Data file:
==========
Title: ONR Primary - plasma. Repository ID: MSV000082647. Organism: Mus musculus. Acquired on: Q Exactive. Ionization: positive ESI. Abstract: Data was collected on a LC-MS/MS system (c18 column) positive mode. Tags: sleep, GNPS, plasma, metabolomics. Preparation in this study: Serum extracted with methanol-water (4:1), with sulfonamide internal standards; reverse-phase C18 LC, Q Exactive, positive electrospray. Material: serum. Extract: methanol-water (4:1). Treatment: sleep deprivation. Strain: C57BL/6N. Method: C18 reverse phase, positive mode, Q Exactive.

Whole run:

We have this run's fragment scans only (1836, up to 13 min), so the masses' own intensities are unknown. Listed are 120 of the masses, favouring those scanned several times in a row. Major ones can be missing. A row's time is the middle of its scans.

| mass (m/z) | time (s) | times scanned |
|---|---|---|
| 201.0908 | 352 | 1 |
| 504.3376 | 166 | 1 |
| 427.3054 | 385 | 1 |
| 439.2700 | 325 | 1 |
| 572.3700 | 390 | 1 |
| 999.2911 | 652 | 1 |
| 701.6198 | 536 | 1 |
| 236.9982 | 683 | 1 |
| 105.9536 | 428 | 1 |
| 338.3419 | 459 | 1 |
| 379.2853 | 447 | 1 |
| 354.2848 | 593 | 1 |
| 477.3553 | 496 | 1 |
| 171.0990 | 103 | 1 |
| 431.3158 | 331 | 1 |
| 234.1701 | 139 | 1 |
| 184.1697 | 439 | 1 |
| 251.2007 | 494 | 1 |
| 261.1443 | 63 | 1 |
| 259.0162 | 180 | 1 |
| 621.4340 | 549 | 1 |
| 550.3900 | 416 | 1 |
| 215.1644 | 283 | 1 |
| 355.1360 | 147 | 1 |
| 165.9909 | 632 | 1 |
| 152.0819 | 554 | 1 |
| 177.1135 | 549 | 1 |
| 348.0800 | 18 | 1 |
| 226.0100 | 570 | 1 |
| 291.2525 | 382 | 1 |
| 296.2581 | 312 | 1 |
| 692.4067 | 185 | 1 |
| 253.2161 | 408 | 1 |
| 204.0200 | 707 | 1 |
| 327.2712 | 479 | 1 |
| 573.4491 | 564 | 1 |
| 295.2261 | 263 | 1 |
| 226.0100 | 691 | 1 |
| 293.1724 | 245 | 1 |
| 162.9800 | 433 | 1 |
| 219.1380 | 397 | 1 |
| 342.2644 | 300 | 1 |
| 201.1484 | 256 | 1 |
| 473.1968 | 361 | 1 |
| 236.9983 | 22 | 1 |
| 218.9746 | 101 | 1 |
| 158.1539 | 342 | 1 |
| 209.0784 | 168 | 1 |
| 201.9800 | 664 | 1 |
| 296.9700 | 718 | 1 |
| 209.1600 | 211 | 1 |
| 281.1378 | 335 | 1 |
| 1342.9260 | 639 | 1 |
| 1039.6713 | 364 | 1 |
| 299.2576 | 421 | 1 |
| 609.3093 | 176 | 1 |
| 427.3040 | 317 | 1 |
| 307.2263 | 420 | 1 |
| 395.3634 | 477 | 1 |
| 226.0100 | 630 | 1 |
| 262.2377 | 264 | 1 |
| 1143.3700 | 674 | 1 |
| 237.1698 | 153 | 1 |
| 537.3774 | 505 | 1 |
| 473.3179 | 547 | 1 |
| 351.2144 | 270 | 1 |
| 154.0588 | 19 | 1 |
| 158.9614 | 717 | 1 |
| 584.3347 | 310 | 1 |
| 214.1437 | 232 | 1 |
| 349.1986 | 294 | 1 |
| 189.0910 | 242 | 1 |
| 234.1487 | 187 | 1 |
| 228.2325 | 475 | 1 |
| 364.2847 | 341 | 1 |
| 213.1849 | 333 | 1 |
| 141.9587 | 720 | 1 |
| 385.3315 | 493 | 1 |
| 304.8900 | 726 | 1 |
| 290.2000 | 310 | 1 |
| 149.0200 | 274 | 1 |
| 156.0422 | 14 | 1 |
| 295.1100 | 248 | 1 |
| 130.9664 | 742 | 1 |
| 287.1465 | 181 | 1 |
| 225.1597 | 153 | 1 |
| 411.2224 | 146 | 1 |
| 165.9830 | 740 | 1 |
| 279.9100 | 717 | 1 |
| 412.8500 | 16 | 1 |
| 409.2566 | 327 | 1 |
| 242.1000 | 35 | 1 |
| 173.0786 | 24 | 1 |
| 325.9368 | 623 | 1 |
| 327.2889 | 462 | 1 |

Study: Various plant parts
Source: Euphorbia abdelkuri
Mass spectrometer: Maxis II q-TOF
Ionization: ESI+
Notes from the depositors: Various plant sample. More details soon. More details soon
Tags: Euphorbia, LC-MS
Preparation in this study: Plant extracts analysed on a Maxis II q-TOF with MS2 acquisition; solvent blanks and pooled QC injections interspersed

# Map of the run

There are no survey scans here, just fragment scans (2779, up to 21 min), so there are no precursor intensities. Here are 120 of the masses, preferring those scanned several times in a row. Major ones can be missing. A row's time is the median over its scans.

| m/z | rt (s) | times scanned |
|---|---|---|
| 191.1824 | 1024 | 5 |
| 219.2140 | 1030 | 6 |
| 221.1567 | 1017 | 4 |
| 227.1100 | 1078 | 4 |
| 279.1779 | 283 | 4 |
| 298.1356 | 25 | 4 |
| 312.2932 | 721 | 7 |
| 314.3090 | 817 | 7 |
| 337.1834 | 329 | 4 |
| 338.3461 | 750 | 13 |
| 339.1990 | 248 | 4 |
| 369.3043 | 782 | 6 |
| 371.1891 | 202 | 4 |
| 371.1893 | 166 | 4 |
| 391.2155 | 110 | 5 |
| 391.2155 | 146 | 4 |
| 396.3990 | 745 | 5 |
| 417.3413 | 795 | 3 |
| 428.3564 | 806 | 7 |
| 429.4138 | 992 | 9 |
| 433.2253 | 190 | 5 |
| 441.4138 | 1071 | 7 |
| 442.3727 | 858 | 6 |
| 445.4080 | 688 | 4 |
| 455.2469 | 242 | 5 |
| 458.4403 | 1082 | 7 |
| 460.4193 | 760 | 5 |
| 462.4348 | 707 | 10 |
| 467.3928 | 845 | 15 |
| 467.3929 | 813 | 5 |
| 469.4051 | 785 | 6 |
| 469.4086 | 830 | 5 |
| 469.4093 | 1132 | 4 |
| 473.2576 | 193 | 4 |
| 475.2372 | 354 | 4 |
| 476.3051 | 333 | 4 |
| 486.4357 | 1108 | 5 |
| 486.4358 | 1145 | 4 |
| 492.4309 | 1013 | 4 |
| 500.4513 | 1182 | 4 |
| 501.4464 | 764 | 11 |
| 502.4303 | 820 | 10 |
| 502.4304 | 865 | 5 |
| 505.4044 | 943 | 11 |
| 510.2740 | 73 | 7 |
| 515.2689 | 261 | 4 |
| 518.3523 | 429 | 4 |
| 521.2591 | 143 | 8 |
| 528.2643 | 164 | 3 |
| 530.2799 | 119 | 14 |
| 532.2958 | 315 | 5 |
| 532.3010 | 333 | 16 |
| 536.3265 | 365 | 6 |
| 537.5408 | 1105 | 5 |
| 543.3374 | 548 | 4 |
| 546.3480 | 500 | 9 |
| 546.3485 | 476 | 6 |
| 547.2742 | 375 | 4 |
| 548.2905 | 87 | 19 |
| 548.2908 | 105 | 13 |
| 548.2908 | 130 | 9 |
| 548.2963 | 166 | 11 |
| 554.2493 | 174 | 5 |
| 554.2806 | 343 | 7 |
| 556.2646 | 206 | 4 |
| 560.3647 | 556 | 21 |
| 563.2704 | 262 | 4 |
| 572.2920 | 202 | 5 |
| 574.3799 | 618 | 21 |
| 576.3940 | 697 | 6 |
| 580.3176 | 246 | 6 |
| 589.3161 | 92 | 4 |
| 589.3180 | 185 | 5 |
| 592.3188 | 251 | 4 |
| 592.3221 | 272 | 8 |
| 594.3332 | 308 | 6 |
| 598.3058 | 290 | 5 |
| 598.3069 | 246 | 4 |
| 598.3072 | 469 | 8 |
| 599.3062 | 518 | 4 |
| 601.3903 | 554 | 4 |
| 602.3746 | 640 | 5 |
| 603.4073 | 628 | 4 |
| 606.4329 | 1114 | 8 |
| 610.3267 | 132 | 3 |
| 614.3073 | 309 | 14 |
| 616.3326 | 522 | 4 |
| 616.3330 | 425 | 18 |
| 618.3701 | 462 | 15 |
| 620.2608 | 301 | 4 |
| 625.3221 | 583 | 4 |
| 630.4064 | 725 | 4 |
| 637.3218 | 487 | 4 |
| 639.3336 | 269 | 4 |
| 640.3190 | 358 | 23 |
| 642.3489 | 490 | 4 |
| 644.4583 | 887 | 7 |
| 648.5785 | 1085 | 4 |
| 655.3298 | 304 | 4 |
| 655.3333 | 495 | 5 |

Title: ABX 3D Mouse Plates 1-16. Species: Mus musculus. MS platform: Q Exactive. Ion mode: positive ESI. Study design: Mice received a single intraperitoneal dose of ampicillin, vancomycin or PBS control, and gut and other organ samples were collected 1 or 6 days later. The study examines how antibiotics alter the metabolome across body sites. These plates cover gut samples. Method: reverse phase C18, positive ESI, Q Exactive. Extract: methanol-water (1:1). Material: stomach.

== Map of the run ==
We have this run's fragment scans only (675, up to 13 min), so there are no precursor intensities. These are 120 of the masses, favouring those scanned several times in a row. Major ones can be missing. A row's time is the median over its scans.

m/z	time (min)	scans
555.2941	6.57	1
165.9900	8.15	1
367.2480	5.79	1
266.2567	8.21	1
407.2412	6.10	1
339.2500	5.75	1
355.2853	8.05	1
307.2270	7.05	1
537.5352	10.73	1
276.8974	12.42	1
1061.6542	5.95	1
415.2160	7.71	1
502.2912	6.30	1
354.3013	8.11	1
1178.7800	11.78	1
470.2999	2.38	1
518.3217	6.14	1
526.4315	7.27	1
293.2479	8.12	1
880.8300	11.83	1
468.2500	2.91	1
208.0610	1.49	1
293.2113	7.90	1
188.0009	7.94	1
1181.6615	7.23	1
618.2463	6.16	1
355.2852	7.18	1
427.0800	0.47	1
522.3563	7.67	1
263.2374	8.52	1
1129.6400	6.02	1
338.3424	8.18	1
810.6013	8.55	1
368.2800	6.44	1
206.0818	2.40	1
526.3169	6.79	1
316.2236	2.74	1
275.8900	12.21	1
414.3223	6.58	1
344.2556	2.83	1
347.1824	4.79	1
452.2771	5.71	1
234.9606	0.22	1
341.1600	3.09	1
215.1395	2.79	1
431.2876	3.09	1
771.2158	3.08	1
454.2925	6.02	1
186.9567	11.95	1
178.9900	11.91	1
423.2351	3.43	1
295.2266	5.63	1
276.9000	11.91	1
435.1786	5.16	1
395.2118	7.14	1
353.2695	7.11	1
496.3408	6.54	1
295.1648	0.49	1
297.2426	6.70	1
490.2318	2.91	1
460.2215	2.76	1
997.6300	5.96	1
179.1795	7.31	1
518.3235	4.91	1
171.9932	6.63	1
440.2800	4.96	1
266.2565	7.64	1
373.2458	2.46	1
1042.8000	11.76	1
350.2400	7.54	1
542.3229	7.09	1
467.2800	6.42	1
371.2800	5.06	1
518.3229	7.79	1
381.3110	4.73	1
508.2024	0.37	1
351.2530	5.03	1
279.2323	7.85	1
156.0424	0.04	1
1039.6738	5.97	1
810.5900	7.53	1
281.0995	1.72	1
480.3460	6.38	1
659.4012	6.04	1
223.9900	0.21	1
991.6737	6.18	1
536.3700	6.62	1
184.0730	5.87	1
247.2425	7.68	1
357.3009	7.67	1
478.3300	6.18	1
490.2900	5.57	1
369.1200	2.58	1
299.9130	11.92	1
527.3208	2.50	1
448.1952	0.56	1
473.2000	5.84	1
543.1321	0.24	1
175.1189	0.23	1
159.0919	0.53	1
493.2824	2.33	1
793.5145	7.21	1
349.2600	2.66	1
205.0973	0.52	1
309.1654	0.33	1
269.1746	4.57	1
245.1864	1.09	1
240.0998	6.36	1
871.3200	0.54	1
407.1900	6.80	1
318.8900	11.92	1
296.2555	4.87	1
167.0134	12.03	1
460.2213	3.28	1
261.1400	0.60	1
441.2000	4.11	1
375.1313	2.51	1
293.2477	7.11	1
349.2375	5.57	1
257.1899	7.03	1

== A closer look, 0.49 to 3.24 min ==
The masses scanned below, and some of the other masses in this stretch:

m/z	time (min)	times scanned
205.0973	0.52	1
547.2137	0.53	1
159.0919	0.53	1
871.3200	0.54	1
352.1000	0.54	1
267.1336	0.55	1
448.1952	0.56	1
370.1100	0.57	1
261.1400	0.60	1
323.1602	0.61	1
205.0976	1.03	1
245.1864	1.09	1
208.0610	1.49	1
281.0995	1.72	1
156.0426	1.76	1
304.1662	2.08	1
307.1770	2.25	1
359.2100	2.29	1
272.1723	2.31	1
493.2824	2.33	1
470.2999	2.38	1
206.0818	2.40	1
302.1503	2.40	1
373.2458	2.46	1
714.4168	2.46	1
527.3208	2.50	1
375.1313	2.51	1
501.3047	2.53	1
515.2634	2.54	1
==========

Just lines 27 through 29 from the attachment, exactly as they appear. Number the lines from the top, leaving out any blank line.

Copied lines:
| 550.3900 | 416 | 1 |
| 215.1644 | 283 | 1 |
| 355.1360 | 147 | 1 |